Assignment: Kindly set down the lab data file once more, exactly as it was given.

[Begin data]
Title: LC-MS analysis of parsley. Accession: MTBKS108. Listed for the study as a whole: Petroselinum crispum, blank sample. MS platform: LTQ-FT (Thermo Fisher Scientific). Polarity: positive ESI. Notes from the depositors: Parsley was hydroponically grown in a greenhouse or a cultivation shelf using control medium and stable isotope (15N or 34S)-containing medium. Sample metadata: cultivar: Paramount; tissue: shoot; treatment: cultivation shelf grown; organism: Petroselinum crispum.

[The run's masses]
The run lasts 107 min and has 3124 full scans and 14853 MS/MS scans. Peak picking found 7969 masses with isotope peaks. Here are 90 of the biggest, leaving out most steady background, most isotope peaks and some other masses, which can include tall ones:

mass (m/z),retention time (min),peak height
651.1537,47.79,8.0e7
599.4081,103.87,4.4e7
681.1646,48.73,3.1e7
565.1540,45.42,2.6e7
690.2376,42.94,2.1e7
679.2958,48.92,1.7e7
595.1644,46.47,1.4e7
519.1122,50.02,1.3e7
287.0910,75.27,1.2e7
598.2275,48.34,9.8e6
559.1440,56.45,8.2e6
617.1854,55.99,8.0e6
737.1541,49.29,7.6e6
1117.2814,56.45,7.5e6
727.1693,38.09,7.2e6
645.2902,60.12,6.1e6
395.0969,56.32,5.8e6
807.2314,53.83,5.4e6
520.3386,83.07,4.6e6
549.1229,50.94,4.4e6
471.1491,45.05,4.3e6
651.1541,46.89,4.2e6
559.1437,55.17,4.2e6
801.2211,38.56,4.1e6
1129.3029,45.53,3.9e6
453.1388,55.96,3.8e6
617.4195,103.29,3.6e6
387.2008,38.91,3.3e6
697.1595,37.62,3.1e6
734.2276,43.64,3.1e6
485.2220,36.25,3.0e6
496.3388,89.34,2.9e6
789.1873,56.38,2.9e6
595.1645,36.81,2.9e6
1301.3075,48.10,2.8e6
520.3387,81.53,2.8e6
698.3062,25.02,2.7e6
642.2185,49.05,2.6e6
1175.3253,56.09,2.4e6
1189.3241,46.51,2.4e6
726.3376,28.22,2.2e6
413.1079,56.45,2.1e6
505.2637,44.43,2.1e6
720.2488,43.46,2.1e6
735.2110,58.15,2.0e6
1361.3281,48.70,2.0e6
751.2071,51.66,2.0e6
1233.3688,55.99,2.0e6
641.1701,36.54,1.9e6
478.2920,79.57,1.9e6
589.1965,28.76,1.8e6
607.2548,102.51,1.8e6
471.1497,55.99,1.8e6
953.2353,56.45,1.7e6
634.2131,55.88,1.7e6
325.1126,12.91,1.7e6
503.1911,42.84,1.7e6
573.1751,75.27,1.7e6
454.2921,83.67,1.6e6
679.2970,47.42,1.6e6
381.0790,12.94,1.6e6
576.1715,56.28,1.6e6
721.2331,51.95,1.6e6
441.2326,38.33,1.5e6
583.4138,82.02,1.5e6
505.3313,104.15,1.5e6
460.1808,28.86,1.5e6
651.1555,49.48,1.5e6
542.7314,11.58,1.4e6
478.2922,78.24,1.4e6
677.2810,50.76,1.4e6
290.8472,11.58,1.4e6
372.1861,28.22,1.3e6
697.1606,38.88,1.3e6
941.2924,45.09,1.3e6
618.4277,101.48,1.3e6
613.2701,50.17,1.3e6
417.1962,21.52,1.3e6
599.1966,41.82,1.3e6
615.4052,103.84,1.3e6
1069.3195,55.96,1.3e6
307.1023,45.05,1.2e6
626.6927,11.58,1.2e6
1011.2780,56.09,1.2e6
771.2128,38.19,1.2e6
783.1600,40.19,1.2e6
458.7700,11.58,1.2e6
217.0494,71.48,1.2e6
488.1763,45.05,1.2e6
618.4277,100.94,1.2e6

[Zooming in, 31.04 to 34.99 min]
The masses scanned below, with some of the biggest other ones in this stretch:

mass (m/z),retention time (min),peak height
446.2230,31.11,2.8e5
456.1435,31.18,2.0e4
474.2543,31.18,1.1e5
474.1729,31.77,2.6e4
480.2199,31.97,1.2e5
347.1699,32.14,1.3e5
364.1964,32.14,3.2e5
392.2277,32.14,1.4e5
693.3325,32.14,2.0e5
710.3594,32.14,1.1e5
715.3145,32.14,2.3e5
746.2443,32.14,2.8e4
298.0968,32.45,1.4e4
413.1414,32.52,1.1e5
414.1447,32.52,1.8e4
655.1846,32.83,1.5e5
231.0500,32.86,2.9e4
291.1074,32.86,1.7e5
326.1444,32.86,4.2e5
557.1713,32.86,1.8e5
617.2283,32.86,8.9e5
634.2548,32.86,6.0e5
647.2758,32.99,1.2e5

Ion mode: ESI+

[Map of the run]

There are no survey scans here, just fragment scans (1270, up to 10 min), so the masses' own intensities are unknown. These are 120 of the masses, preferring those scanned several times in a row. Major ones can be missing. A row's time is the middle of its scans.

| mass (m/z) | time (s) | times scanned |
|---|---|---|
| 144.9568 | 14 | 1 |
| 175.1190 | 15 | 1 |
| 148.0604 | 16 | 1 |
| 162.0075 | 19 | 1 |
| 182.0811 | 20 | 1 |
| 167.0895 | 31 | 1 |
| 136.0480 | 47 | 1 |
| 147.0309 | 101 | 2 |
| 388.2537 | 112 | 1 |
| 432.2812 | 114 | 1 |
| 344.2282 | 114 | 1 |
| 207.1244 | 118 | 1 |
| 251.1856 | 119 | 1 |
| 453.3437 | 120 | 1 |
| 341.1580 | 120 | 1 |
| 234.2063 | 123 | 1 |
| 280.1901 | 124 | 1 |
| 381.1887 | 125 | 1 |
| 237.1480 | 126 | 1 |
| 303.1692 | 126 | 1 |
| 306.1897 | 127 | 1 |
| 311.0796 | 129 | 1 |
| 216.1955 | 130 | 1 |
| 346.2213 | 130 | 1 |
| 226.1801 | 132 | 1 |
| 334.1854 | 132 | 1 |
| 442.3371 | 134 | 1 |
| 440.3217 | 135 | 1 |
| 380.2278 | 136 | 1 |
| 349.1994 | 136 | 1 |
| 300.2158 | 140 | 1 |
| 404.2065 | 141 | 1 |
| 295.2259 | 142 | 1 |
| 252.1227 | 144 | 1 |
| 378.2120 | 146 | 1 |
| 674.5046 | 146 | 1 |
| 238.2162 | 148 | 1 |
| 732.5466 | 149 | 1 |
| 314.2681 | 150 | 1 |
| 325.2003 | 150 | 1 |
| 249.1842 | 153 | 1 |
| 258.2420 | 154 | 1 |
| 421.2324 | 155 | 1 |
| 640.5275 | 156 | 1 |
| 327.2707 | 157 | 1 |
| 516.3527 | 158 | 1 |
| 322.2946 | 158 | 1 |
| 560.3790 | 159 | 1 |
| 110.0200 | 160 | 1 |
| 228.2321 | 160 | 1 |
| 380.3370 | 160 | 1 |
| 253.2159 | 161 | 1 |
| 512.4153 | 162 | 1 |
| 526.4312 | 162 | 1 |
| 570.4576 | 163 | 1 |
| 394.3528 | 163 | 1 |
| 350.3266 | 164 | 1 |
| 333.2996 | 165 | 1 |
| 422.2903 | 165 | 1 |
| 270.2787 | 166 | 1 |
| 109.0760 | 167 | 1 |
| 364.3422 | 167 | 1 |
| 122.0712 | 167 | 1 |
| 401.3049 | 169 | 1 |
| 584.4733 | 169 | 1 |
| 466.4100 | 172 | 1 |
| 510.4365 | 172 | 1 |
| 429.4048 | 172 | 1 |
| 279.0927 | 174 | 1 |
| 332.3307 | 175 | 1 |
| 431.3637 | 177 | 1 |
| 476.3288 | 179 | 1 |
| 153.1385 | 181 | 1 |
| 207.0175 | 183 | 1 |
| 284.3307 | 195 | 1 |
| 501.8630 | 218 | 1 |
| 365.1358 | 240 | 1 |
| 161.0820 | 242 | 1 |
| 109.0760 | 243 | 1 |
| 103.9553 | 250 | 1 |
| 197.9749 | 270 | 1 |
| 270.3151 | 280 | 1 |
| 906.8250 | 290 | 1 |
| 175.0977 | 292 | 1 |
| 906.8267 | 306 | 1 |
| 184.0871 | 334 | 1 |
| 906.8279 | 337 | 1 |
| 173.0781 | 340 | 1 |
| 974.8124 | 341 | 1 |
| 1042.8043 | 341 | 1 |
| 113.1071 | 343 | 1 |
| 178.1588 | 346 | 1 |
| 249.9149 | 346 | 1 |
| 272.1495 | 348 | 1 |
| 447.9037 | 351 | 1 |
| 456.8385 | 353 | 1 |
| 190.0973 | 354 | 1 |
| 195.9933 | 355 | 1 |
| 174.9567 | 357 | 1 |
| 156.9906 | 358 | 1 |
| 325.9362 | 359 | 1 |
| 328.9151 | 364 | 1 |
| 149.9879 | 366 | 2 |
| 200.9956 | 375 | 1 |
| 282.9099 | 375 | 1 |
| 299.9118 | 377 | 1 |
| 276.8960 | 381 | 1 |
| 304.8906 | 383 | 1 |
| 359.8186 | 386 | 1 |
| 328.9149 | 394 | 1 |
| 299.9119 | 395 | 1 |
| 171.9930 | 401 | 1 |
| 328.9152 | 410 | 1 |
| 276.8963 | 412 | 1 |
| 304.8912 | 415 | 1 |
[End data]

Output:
Title: LC-MS analysis of parsley. Accession: MTBKS108. Listed for the study as a whole: Petroselinum crispum, blank sample. MS platform: LTQ-FT (Thermo Fisher Scientific). Polarity: positive ESI. Notes from the depositors: Parsley was hydroponically grown in a greenhouse or a cultivation shelf using control medium and stable isotope (15N or 34S)-containing medium. Sample metadata: cultivar: Paramount; tissue: shoot; treatment: cultivation shelf grown; organism: Petroselinum crispum.

[The run's masses]
The run lasts 107 min and has 3124 full scans and 14853 MS/MS scans. Peak picking found 7969 masses with isotope peaks. Here are 90 of the biggest, leaving out most steady background, most isotope peaks and some other masses, which can include tall ones:

mass (m/z),retention time (min),peak height
651.1537,47.79,8.0e7
599.4081,103.87,4.4e7
681.1646,48.73,3.1e7
565.1540,45.42,2.6e7
690.2376,42.94,2.1e7
679.2958,48.92,1.7e7
595.1644,46.47,1.4e7
519.1122,50.02,1.3e7
287.0910,75.27,1.2e7
598.2275,48.34,9.8e6
559.1440,56.45,8.2e6
617.1854,55.99,8.0e6
737.1541,49.29,7.6e6
1117.2814,56.45,7.5e6
727.1693,38.09,7.2e6
645.2902,60.12,6.1e6
395.0969,56.32,5.8e6
807.2314,53.83,5.4e6
520.3386,83.07,4.6e6
549.1229,50.94,4.4e6
471.1491,45.05,4.3e6
651.1541,46.89,4.2e6
559.1437,55.17,4.2e6
801.2211,38.56,4.1e6
1129.3029,45.53,3.9e6
453.1388,55.96,3.8e6
617.4195,103.29,3.6e6
387.2008,38.91,3.3e6
697.1595,37.62,3.1e6
734.2276,43.64,3.1e6
485.2220,36.25,3.0e6
496.3388,89.34,2.9e6
789.1873,56.38,2.9e6
595.1645,36.81,2.9e6
1301.3075,48.10,2.8e6
520.3387,81.53,2.8e6
698.3062,25.02,2.7e6
642.2185,49.05,2.6e6
1175.3253,56.09,2.4e6
1189.3241,46.51,2.4e6
726.3376,28.22,2.2e6
413.1079,56.45,2.1e6
505.2637,44.43,2.1e6
720.2488,43.46,2.1e6
735.2110,58.15,2.0e6
1361.3281,48.70,2.0e6
751.2071,51.66,2.0e6
1233.3688,55.99,2.0e6
641.1701,36.54,1.9e6
478.2920,79.57,1.9e6
589.1965,28.76,1.8e6
607.2548,102.51,1.8e6
471.1497,55.99,1.8e6
953.2353,56.45,1.7e6
634.2131,55.88,1.7e6
325.1126,12.91,1.7e6
503.1911,42.84,1.7e6
573.1751,75.27,1.7e6
454.2921,83.67,1.6e6
679.2970,47.42,1.6e6
381.0790,12.94,1.6e6
576.1715,56.28,1.6e6
721.2331,51.95,1.6e6
441.2326,38.33,1.5e6
583.4138,82.02,1.5e6
505.3313,104.15,1.5e6
460.1808,28.86,1.5e6
651.1555,49.48,1.5e6
542.7314,11.58,1.4e6
478.2922,78.24,1.4e6
677.2810,50.76,1.4e6
290.8472,11.58,1.4e6
372.1861,28.22,1.3e6
697.1606,38.88,1.3e6
941.2924,45.09,1.3e6
618.4277,101.48,1.3e6
613.2701,50.17,1.3e6
417.1962,21.52,1.3e6
599.1966,41.82,1.3e6
615.4052,103.84,1.3e6
1069.3195,55.96,1.3e6
307.1023,45.05,1.2e6
626.6927,11.58,1.2e6
1011.2780,56.09,1.2e6
771.2128,38.19,1.2e6
783.1600,40.19,1.2e6
458.7700,11.58,1.2e6
217.0494,71.48,1.2e6
488.1763,45.05,1.2e6
618.4277,100.94,1.2e6

[Zooming in, 31.04 to 34.99 min]
The masses scanned below, with some of the biggest other ones in this stretch:

mass (m/z),retention time (min),peak height
446.2230,31.11,2.8e5
456.1435,31.18,2.0e4
474.2543,31.18,1.1e5
474.1729,31.77,2.6e4
480.2199,31.97,1.2e5
347.1699,32.14,1.3e5
364.1964,32.14,3.2e5
392.2277,32.14,1.4e5
693.3325,32.14,2.0e5
710.3594,32.14,1.1e5
715.3145,32.14,2.3e5
746.2443,32.14,2.8e4
298.0968,32.45,1.4e4
413.1414,32.52,1.1e5
414.1447,32.52,1.8e4
655.1846,32.83,1.5e5
231.0500,32.86,2.9e4
291.1074,32.86,1.7e5
326.1444,32.86,4.2e5
557.1713,32.86,1.8e5
617.2283,32.86,8.9e5
634.2548,32.86,6.0e5
647.2758,32.99,1.2e5

Ion mode: ESI+

[Map of the run]

There are no survey scans here, just fragment scans (1270, up to 10 min), so the masses' own intensities are unknown. These are 120 of the masses, preferring those scanned several times in a row. Major ones can be missing. A row's time is the middle of its scans.

| mass (m/z) | time (s) | times scanned |
|---|---|---|
| 144.9568 | 14 | 1 |
| 175.1190 | 15 | 1 |
| 148.0604 | 16 | 1 |
| 162.0075 | 19 | 1 |
| 182.0811 | 20 | 1 |
| 167.0895 | 31 | 1 |
| 136.0480 | 47 | 1 |
| 147.0309 | 101 | 2 |
| 388.2537 | 112 | 1 |
| 432.2812 | 114 | 1 |
| 344.2282 | 114 | 1 |
| 207.1244 | 118 | 1 |
| 251.1856 | 119 | 1 |
| 453.3437 | 120 | 1 |
| 341.1580 | 120 | 1 |
| 234.2063 | 123 | 1 |
| 280.1901 | 124 | 1 |
| 381.1887 | 125 | 1 |
| 237.1480 | 126 | 1 |
| 303.1692 | 126 | 1 |
| 306.1897 | 127 | 1 |
| 311.0796 | 129 | 1 |
| 216.1955 | 130 | 1 |
| 346.2213 | 130 | 1 |
| 226.1801 | 132 | 1 |
| 334.1854 | 132 | 1 |
| 442.3371 | 134 | 1 |
| 440.3217 | 135 | 1 |
| 380.2278 | 136 | 1 |
| 349.1994 | 136 | 1 |
| 300.2158 | 140 | 1 |
| 404.2065 | 141 | 1 |
| 295.2259 | 142 | 1 |
| 252.1227 | 144 | 1 |
| 378.2120 | 146 | 1 |
| 674.5046 | 146 | 1 |
| 238.2162 | 148 | 1 |
| 732.5466 | 149 | 1 |
| 314.2681 | 150 | 1 |
| 325.2003 | 150 | 1 |
| 249.1842 | 153 | 1 |
| 258.2420 | 154 | 1 |
| 421.2324 | 155 | 1 |
| 640.5275 | 156 | 1 |
| 327.2707 | 157 | 1 |
| 516.3527 | 158 | 1 |
| 322.2946 | 158 | 1 |
| 560.3790 | 159 | 1 |
| 110.0200 | 160 | 1 |
| 228.2321 | 160 | 1 |
| 380.3370 | 160 | 1 |
| 253.2159 | 161 | 1 |
| 512.4153 | 162 | 1 |
| 526.4312 | 162 | 1 |
| 570.4576 | 163 | 1 |
| 394.3528 | 163 | 1 |
| 350.3266 | 164 | 1 |
| 333.2996 | 165 | 1 |
| 422.2903 | 165 | 1 |
| 270.2787 | 166 | 1 |
| 109.0760 | 167 | 1 |
| 364.3422 | 167 | 1 |
| 122.0712 | 167 | 1 |
| 401.3049 | 169 | 1 |
| 584.4733 | 169 | 1 |
| 466.4100 | 172 | 1 |
| 510.4365 | 172 | 1 |
| 429.4048 | 172 | 1 |
| 279.0927 | 174 | 1 |
| 332.3307 | 175 | 1 |
| 431.3637 | 177 | 1 |
| 476.3288 | 179 | 1 |
| 153.1385 | 181 | 1 |
| 207.0175 | 183 | 1 |
| 284.3307 | 195 | 1 |
| 501.8630 | 218 | 1 |
| 365.1358 | 240 | 1 |
| 161.0820 | 242 | 1 |
| 109.0760 | 243 | 1 |
| 103.9553 | 250 | 1 |
| 197.9749 | 270 | 1 |
| 270.3151 | 280 | 1 |
| 906.8250 | 290 | 1 |
| 175.0977 | 292 | 1 |
| 906.8267 | 306 | 1 |
| 184.0871 | 334 | 1 |
| 906.8279 | 337 | 1 |
| 173.0781 | 340 | 1 |
| 974.8124 | 341 | 1 |
| 1042.8043 | 341 | 1 |
| 113.1071 | 343 | 1 |
| 178.1588 | 346 | 1 |
| 249.9149 | 346 | 1 |
| 272.1495 | 348 | 1 |
| 447.9037 | 351 | 1 |
| 456.8385 | 353 | 1 |
| 190.0973 | 354 | 1 |
| 195.9933 | 355 | 1 |
| 174.9567 | 357 | 1 |
| 156.9906 | 358 | 1 |
| 325.9362 | 359 | 1 |
| 328.9151 | 364 | 1 |
| 149.9879 | 366 | 2 |
| 200.9956 | 375 | 1 |
| 282.9099 | 375 | 1 |
| 299.9118 | 377 | 1 |
| 276.8960 | 381 | 1 |
| 304.8906 | 383 | 1 |
| 359.8186 | 386 | 1 |
| 328.9149 | 394 | 1 |
| 299.9119 | 395 | 1 |
| 171.9930 | 401 | 1 |
| 328.9152 | 410 | 1 |
| 276.8963 | 412 | 1 |
| 304.8912 | 415 | 1 |